5) Mutations that cause other effects. This is a residual category that includes many different conditions. An important one is sickle cell Hb, the mutation of the sixth residue of the beta chain from Glu to Val. This mutation causes deoxyHb to polymerize and the resulting Hb polymer distorts the red cells, which assume a characteristic sickle shape. Sickled cells may stack in the venulae blocking the circulation: painful microinfarctions follow.

      Hemoglobin is among the most deeply understood proteins, and hemoglobinopathies have significantly contributed to the study of structure-function relationships in hemoglobin. The macromolecule is a heterotetramer made up of two α and two β subunits arranged in a α2β2 tetramer. The α and β subunits are globular proteins and are made up of 8 (or 7) α-helices. The subunits are arranged in the tetramer in a distorted tetrahedral geometry, and two types of α-β contacts occur. The α1-β1 contact involves helices B, G and H from both participating subunits; the α1-β2 contact involves helix C and the interhelical FG corner from both participating subunits. The regulation of oxygen affinity and cooperativity largely depends on (i) the residues lining the heme pocket of each subunit, (ii) the residues at the α1-β2 interface, which is responsible for the quaternary structural change associated to cooperative oxygen binding, and (iii) the two C-terminal residues of each subunit, that in deoxy Hb pack in proximity of the α1-β2 interface. The above listed regions of the macromolecule are thus those where single aminoacid mutations tend to exhert the most important functional effects. Examples of high oxygen affinity mutants are: Hb McKees Rocks, that bears the deletion of the last two C-terminal residues of the β, and Hb Chesapeake in which α Arg 92(FG3) is replaced by Leu; both mutations destabilize the low affinity T quaternary conformation and favor the transition to the high affinity R conformation. Examples of low oxygen affinity mutants are Hb Presbyterian that bears the mutation β 108 Asn to Lys, in proximity of the FG corner, and Hb Kansas that bears the mutation β 102 Asn to Thr; in the former the affinity is reduced because of stabilization of the T quaternary structure, in the latter presumably because G4 Asn is a heme contacting residue.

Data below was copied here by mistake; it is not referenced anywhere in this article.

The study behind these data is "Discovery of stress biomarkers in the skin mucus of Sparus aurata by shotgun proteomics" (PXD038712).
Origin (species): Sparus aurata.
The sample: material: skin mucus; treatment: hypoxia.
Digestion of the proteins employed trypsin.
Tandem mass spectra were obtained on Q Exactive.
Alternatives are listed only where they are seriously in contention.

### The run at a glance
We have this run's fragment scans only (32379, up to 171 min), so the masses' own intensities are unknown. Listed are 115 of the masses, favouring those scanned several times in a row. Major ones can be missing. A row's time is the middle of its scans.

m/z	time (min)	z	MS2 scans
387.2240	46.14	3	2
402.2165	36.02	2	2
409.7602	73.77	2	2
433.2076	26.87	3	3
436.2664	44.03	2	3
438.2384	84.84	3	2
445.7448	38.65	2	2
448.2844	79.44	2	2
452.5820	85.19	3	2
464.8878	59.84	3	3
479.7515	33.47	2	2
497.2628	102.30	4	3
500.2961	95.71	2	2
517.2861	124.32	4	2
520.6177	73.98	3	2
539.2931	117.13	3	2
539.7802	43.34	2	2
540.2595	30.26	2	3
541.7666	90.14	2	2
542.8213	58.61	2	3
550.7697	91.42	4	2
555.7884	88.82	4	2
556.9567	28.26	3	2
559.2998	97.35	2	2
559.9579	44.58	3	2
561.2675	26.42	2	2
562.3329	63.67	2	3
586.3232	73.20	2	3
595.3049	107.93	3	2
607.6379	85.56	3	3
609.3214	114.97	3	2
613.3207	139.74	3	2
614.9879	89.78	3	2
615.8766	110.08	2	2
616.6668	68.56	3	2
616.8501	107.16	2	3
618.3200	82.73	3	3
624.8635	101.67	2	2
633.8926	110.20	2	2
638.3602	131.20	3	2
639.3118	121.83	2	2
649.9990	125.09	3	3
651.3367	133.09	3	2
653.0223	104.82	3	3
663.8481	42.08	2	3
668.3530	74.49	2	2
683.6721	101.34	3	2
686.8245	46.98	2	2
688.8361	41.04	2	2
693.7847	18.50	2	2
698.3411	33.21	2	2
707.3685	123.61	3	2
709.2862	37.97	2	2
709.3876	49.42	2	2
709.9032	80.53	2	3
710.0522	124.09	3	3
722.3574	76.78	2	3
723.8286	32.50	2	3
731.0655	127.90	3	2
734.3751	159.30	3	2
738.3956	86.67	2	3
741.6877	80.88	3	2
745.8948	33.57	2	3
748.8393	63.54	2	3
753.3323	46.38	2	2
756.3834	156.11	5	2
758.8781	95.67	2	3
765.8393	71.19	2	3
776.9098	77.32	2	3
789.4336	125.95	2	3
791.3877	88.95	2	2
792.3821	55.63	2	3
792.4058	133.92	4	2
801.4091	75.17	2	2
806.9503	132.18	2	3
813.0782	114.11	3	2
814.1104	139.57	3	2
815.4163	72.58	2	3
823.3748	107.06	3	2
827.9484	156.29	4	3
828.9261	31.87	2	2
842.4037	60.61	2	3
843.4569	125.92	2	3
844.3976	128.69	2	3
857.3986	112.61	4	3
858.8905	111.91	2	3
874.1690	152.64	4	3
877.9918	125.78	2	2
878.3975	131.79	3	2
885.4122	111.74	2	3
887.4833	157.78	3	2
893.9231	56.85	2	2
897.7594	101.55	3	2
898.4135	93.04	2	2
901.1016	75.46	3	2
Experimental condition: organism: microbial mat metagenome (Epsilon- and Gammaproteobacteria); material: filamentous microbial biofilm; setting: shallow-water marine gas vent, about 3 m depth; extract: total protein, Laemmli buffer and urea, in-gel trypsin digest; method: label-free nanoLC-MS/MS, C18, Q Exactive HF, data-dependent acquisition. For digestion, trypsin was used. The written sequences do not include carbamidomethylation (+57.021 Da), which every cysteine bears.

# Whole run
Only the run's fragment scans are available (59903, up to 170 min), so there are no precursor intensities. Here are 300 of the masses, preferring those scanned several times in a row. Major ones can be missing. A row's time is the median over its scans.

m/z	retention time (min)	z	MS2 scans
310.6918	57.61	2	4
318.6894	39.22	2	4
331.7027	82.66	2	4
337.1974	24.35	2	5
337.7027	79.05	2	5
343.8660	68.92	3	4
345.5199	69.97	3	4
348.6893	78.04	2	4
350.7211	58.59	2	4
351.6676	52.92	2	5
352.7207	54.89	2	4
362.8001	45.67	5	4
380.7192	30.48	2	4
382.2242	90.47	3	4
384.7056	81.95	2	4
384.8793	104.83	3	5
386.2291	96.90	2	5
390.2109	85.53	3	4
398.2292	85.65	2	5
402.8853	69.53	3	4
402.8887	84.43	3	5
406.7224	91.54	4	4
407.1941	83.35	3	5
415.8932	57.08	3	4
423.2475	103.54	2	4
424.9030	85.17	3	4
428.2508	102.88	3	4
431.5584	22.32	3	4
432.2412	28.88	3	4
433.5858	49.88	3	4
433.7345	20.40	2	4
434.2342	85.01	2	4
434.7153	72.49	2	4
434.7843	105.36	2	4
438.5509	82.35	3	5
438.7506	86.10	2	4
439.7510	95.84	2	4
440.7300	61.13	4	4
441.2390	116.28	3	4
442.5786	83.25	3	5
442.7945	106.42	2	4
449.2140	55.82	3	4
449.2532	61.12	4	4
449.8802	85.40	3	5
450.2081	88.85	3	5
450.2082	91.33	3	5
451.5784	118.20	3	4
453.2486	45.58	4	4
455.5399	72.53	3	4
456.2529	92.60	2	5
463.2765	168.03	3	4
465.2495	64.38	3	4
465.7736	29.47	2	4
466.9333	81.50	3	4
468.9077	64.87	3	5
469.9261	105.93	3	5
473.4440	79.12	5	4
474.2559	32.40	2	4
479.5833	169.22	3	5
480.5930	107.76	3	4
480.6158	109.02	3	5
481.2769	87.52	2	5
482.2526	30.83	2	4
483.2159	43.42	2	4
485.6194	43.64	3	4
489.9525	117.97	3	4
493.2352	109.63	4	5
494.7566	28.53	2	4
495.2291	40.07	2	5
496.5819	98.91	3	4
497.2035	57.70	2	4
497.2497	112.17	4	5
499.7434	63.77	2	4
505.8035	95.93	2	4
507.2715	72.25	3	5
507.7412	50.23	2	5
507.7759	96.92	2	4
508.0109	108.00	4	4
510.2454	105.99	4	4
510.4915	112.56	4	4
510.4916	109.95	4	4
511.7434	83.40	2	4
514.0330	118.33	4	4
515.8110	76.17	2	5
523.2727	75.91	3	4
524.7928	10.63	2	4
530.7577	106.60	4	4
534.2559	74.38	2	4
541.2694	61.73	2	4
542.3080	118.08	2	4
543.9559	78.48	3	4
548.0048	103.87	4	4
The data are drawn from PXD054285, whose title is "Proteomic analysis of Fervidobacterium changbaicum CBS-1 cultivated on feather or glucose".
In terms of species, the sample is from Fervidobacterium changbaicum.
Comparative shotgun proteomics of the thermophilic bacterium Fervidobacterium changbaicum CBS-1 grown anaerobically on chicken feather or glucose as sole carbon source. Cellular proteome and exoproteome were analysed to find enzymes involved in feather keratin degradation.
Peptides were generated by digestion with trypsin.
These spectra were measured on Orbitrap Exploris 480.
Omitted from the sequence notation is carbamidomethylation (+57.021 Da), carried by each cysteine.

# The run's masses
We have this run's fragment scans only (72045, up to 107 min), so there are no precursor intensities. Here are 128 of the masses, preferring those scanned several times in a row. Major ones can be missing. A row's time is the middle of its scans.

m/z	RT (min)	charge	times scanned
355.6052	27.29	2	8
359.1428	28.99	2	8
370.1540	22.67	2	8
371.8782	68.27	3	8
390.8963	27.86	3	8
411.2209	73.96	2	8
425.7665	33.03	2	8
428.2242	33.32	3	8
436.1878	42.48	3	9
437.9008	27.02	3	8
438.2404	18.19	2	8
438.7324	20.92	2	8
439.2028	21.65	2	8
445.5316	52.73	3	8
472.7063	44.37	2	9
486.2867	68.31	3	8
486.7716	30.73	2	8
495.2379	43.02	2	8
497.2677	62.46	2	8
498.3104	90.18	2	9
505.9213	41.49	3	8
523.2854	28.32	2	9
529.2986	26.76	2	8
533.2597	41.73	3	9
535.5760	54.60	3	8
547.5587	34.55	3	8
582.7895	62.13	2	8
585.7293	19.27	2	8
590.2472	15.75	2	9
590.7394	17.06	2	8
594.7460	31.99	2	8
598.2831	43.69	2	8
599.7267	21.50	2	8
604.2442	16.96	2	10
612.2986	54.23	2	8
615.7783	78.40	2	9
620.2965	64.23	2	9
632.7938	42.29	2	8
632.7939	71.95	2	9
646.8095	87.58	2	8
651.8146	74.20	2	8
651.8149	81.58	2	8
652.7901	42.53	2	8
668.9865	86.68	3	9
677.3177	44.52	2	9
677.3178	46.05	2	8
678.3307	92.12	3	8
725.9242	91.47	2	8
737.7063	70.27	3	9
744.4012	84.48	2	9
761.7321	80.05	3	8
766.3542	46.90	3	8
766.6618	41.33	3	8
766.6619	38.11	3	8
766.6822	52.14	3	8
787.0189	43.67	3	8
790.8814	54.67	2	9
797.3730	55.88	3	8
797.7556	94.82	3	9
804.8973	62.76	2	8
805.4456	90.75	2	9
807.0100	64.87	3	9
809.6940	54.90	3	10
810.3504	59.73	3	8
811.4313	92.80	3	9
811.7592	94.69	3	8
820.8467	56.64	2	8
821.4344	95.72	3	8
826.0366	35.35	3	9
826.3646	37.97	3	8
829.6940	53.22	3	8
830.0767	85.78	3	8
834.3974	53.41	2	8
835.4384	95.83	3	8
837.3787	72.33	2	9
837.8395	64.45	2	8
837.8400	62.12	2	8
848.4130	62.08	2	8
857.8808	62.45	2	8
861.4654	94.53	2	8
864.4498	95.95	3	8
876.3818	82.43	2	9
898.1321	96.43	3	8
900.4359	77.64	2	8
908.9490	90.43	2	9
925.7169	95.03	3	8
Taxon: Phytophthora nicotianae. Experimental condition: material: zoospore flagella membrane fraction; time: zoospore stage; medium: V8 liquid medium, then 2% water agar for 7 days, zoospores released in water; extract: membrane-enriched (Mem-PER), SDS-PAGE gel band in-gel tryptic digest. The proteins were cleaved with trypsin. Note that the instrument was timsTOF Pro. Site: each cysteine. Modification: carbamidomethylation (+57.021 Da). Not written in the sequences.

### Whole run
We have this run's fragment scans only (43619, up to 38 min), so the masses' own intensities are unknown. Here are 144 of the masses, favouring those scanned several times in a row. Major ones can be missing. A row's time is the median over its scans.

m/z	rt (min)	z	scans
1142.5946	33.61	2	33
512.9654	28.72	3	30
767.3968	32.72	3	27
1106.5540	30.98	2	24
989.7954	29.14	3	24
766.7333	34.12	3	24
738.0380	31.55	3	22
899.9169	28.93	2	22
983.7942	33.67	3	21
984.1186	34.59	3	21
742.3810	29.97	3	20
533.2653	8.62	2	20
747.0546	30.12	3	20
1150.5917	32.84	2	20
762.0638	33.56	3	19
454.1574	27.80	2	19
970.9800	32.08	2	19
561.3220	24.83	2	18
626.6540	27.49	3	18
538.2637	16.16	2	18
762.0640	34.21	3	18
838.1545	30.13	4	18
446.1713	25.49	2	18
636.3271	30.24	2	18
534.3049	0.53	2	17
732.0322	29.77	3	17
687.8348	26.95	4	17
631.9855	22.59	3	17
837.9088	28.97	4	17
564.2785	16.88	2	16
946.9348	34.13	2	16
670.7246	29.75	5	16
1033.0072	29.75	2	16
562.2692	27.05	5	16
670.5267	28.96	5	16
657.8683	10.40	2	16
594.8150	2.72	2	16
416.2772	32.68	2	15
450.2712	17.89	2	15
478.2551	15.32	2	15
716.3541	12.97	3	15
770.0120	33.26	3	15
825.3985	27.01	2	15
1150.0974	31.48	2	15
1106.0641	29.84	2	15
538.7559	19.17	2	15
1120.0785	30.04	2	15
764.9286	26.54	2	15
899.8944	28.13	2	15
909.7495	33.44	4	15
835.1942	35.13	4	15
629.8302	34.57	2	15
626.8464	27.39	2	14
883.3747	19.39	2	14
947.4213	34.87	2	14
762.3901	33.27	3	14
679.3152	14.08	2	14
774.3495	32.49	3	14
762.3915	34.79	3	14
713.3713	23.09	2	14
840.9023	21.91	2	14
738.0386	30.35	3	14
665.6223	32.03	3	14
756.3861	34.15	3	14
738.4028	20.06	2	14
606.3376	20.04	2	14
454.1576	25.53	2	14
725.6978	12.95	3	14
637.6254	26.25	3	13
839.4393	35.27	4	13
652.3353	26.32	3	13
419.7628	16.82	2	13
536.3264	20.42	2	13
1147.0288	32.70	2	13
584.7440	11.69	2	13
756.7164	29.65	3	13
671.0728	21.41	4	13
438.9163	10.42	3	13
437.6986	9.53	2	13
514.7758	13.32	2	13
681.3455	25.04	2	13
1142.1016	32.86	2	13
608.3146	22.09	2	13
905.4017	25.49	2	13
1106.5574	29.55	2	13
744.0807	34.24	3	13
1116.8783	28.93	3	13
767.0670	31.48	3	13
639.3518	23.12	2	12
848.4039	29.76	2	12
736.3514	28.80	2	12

Several hemoglobinopathies, together with other hereditary diseases of the red cell (e.g. glucose 6 phosphate dehydrogenase deficiency, thalassemias) cause the red cell to become fragile and reduce its lifespan. While this effect usually results in an anemia, it may protect the heterozygous patient from malaria, because the damaged red cell does not support the full erythrocytic cycle of the parasite leading to an abortive effect. Because of this reason, in regions where malaria is or was endemic, an abnormally high frequency of any of these conditions may be observed (so called "polymorphism due to heterosis", i.e. higher fitness of the heterozygous carrier state that either the healthy or affected homozygous individual).
      The diagnosis is suspected on the basis of the clinical information, and confirmed by the finding of a hemoglobin with abnormal electrophoretic mobility. Protein sequencing and finger-printing are nowadays obsolete, and the diagnosis of the specific mutation depends on the sequencing of the genes coding for the α and β subunits.